Werewolf stories invite duality.
I mean, obviously, right? The werewolf myth is one that’s built around the split between the monster and the human, and the best stories about full-moon beasts take on that notion to give a deep-dive into just where that split might be. Or, otherwise, just being American Werewolf in London. That works, too.
The Wolf of Snow Hollow, actually, takes some cues from John Landis’ iconic werewolf classic (and, for what it’s worth, one of my favourite horror films of all time). Directed by Jim Cummings, mind behind and star of cult black comedy Thunder Road, Snow Hollow approaches the werewolf story, first and foremost, with a sense of humour. Pitch-black and appropriately ice-cold, it’s a movie packed full of sharp, inventive comedy that centers Cummings (who also leads the film as John Marshall) and his ability to deliver a fork-tongued smackdown as the ex-alcoholic cop trying to lead the small-town investigation into a stack of murders that seem to revolve around the full moon.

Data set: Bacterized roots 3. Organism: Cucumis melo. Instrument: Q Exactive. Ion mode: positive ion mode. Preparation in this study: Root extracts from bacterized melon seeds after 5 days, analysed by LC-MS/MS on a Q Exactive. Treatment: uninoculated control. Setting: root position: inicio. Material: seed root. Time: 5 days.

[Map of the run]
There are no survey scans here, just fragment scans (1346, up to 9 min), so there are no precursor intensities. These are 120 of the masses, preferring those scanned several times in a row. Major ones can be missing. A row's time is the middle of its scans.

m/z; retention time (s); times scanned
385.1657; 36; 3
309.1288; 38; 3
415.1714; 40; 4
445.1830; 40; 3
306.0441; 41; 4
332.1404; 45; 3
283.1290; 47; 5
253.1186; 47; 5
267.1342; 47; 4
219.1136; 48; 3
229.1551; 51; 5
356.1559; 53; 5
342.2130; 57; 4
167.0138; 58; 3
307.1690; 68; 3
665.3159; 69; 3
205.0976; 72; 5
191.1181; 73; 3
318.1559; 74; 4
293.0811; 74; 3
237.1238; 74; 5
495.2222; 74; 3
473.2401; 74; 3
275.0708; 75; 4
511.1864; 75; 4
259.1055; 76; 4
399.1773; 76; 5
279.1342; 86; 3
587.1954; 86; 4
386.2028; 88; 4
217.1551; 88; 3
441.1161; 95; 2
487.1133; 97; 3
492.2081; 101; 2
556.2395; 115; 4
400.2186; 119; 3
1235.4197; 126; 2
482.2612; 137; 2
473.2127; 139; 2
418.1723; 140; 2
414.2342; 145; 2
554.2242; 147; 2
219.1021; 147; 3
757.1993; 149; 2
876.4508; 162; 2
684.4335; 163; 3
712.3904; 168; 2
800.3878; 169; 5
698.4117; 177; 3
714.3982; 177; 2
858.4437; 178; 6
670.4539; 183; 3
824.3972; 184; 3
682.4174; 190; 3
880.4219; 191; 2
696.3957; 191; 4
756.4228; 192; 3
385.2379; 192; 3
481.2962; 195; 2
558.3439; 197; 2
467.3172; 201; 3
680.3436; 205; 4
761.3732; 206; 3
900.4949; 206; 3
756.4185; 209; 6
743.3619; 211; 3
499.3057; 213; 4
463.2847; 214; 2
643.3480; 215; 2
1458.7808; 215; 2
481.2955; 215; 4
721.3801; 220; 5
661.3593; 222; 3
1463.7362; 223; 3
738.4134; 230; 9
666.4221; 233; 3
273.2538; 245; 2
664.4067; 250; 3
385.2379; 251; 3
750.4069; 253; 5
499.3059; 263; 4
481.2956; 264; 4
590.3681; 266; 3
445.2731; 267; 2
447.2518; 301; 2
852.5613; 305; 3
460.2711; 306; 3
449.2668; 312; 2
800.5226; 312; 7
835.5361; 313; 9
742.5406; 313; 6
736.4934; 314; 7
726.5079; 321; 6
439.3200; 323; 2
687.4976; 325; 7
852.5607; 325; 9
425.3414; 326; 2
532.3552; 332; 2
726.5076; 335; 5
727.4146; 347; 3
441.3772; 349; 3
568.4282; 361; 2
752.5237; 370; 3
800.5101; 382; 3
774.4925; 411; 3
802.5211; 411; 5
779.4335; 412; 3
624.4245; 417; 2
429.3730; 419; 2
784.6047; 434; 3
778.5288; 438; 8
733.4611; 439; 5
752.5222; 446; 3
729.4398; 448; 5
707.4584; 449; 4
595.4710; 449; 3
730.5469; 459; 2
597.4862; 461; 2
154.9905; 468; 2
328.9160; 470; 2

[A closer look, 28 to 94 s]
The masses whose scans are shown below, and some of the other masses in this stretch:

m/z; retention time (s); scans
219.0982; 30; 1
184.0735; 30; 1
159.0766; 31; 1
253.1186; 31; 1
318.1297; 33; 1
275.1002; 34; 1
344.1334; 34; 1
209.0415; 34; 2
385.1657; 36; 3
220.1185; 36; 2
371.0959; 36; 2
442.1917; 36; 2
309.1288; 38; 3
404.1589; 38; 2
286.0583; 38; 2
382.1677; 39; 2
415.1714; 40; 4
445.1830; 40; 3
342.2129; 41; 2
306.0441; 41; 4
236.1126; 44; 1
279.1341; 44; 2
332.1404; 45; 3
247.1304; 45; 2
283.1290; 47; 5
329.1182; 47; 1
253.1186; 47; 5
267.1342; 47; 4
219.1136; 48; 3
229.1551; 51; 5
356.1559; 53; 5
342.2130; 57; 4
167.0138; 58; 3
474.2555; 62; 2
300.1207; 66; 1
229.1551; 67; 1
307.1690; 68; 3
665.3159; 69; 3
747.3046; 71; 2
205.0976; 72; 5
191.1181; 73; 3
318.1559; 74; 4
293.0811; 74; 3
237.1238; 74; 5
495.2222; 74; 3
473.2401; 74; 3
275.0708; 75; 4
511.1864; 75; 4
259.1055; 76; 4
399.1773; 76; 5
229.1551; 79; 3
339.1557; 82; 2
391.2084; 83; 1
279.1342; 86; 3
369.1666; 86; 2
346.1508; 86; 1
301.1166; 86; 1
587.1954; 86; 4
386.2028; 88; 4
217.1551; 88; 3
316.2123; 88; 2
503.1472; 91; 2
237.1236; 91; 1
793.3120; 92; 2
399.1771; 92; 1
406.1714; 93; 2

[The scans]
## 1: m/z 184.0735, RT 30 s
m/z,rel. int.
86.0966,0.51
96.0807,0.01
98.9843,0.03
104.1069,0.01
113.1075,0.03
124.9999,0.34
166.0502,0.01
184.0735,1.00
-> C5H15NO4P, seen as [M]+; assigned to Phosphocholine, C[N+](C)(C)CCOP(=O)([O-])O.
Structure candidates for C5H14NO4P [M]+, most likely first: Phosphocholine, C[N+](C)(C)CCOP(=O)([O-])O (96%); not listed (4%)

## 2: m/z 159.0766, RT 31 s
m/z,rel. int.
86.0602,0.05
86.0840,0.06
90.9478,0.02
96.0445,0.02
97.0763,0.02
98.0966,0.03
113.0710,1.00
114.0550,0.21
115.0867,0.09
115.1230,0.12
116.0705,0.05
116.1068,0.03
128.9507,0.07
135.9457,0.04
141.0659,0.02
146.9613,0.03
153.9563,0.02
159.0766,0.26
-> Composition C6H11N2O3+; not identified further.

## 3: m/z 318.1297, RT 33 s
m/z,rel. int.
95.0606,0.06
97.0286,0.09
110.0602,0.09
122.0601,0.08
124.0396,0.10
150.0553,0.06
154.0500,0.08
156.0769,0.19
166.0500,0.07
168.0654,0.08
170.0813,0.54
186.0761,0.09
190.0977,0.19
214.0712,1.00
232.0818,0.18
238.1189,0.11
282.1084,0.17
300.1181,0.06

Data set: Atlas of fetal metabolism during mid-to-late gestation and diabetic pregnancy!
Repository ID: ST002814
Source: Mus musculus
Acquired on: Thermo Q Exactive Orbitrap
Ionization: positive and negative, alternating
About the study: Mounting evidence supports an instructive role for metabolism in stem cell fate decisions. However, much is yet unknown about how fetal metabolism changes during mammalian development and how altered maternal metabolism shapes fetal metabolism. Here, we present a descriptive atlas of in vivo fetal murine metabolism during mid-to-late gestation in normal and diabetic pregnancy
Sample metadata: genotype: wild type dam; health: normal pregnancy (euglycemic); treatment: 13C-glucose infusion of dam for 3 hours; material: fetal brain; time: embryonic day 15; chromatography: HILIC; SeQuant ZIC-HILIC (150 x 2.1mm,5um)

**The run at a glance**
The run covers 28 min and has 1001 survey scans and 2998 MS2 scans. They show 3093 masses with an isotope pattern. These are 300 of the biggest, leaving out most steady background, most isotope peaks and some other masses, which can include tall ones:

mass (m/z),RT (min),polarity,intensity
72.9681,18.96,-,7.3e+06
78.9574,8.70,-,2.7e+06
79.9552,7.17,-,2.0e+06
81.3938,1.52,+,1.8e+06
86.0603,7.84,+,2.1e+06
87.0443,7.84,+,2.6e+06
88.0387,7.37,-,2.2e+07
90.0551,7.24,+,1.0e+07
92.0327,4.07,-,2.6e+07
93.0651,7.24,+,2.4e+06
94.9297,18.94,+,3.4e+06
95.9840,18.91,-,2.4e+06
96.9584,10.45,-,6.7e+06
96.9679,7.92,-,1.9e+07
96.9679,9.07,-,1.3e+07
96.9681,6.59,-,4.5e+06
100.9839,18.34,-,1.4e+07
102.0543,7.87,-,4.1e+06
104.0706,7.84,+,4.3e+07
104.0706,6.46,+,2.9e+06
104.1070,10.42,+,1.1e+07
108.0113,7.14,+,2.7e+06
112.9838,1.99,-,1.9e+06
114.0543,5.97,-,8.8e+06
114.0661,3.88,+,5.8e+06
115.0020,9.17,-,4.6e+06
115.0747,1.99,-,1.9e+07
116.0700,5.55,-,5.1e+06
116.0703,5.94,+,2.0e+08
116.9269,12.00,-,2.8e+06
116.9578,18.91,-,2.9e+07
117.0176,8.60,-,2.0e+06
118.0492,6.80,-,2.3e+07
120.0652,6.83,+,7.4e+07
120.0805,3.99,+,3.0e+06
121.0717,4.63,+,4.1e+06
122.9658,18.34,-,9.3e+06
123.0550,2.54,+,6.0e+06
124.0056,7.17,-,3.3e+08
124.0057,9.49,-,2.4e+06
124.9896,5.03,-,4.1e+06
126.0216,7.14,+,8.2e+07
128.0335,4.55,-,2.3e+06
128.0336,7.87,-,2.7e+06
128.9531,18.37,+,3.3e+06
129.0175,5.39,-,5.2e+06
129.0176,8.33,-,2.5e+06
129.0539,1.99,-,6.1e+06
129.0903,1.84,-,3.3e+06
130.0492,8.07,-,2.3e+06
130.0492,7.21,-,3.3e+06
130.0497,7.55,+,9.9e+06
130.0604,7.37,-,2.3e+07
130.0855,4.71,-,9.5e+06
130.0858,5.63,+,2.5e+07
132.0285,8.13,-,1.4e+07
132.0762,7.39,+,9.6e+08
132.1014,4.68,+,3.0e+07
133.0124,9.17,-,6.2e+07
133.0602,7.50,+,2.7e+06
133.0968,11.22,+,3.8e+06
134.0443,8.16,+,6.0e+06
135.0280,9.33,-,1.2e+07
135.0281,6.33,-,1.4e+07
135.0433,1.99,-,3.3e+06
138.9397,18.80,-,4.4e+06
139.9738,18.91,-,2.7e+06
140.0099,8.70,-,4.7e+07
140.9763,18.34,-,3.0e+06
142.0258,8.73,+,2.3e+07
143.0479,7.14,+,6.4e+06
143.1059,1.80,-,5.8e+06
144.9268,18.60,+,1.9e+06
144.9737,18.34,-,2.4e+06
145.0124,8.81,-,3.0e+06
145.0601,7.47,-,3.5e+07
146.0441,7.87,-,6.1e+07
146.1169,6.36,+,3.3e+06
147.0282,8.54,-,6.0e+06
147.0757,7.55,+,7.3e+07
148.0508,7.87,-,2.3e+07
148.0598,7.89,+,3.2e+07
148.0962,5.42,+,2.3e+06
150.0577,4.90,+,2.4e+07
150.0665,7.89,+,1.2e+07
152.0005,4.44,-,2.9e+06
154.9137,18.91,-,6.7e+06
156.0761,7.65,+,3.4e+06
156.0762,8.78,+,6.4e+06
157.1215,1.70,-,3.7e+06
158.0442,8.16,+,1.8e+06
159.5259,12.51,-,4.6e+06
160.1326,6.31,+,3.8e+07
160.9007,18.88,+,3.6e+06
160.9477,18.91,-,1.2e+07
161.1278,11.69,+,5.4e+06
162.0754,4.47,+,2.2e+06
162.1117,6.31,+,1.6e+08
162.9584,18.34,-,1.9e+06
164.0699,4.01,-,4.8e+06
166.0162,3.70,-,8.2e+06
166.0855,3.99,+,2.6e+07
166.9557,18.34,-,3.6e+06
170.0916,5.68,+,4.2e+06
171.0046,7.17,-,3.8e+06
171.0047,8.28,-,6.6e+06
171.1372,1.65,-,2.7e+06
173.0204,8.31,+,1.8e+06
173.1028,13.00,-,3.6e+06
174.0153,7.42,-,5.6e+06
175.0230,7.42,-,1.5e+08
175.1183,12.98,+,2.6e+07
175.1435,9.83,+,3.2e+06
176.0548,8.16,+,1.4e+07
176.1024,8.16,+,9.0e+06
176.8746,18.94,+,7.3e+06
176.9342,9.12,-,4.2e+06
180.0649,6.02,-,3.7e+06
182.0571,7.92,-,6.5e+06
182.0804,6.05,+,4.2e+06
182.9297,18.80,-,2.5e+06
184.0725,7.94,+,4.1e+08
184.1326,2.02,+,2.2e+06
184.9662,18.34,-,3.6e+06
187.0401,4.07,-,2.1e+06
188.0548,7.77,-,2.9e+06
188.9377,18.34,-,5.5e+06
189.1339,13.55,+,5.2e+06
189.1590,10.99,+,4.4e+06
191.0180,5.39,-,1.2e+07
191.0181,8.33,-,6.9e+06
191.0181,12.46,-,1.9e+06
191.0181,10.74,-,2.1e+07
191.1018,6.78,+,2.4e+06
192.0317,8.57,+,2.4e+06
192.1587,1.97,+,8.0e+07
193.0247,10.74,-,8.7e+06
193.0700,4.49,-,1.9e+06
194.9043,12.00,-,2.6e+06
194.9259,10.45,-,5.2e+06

And that’s the overarching plot, really – a whodunnit, a procedural set against the snowy, barren backdrop of Snow Hollow, and following a wildly under-equipped police force as they attempt to unpack the bizarre murders plaguing the town on the full moon. And the horror aspects of this story are pretty solidly-executed; solid scares, a spooky monster, more than serviceable special effects. If you’re coming to this movie just looking for a straight horror, you’re not going to be let down.
But it’s with the duality aspect that Snow Hollow really thrives; as much as the apparent werewolf is split between beast and man, so is John. Snow Hollow is, more explicitly, about John’s complete emotional breakdown and relapse into alcoholism as his failure to solve the case compounds his existing issues into something explosive and catastrophic. Don’t get it twisted, this is still a sharp comedy, but it’s one that isn’t afraid to churn up the melted snow into something with a little more icy bite. Cummings puts in a killer performance, and this is a great showcase for both his writing and his acting talent.
The Wolf of Snow Hollow is hiding a deceptively interesting take on the genre beneath what looks like a standard-issue cover, and it’s for sure one of the best new horrors of this Halloween. If you’re looking for a fun new twist on the classic monster movie, this is the movie for you.
(header image via Den of Geek)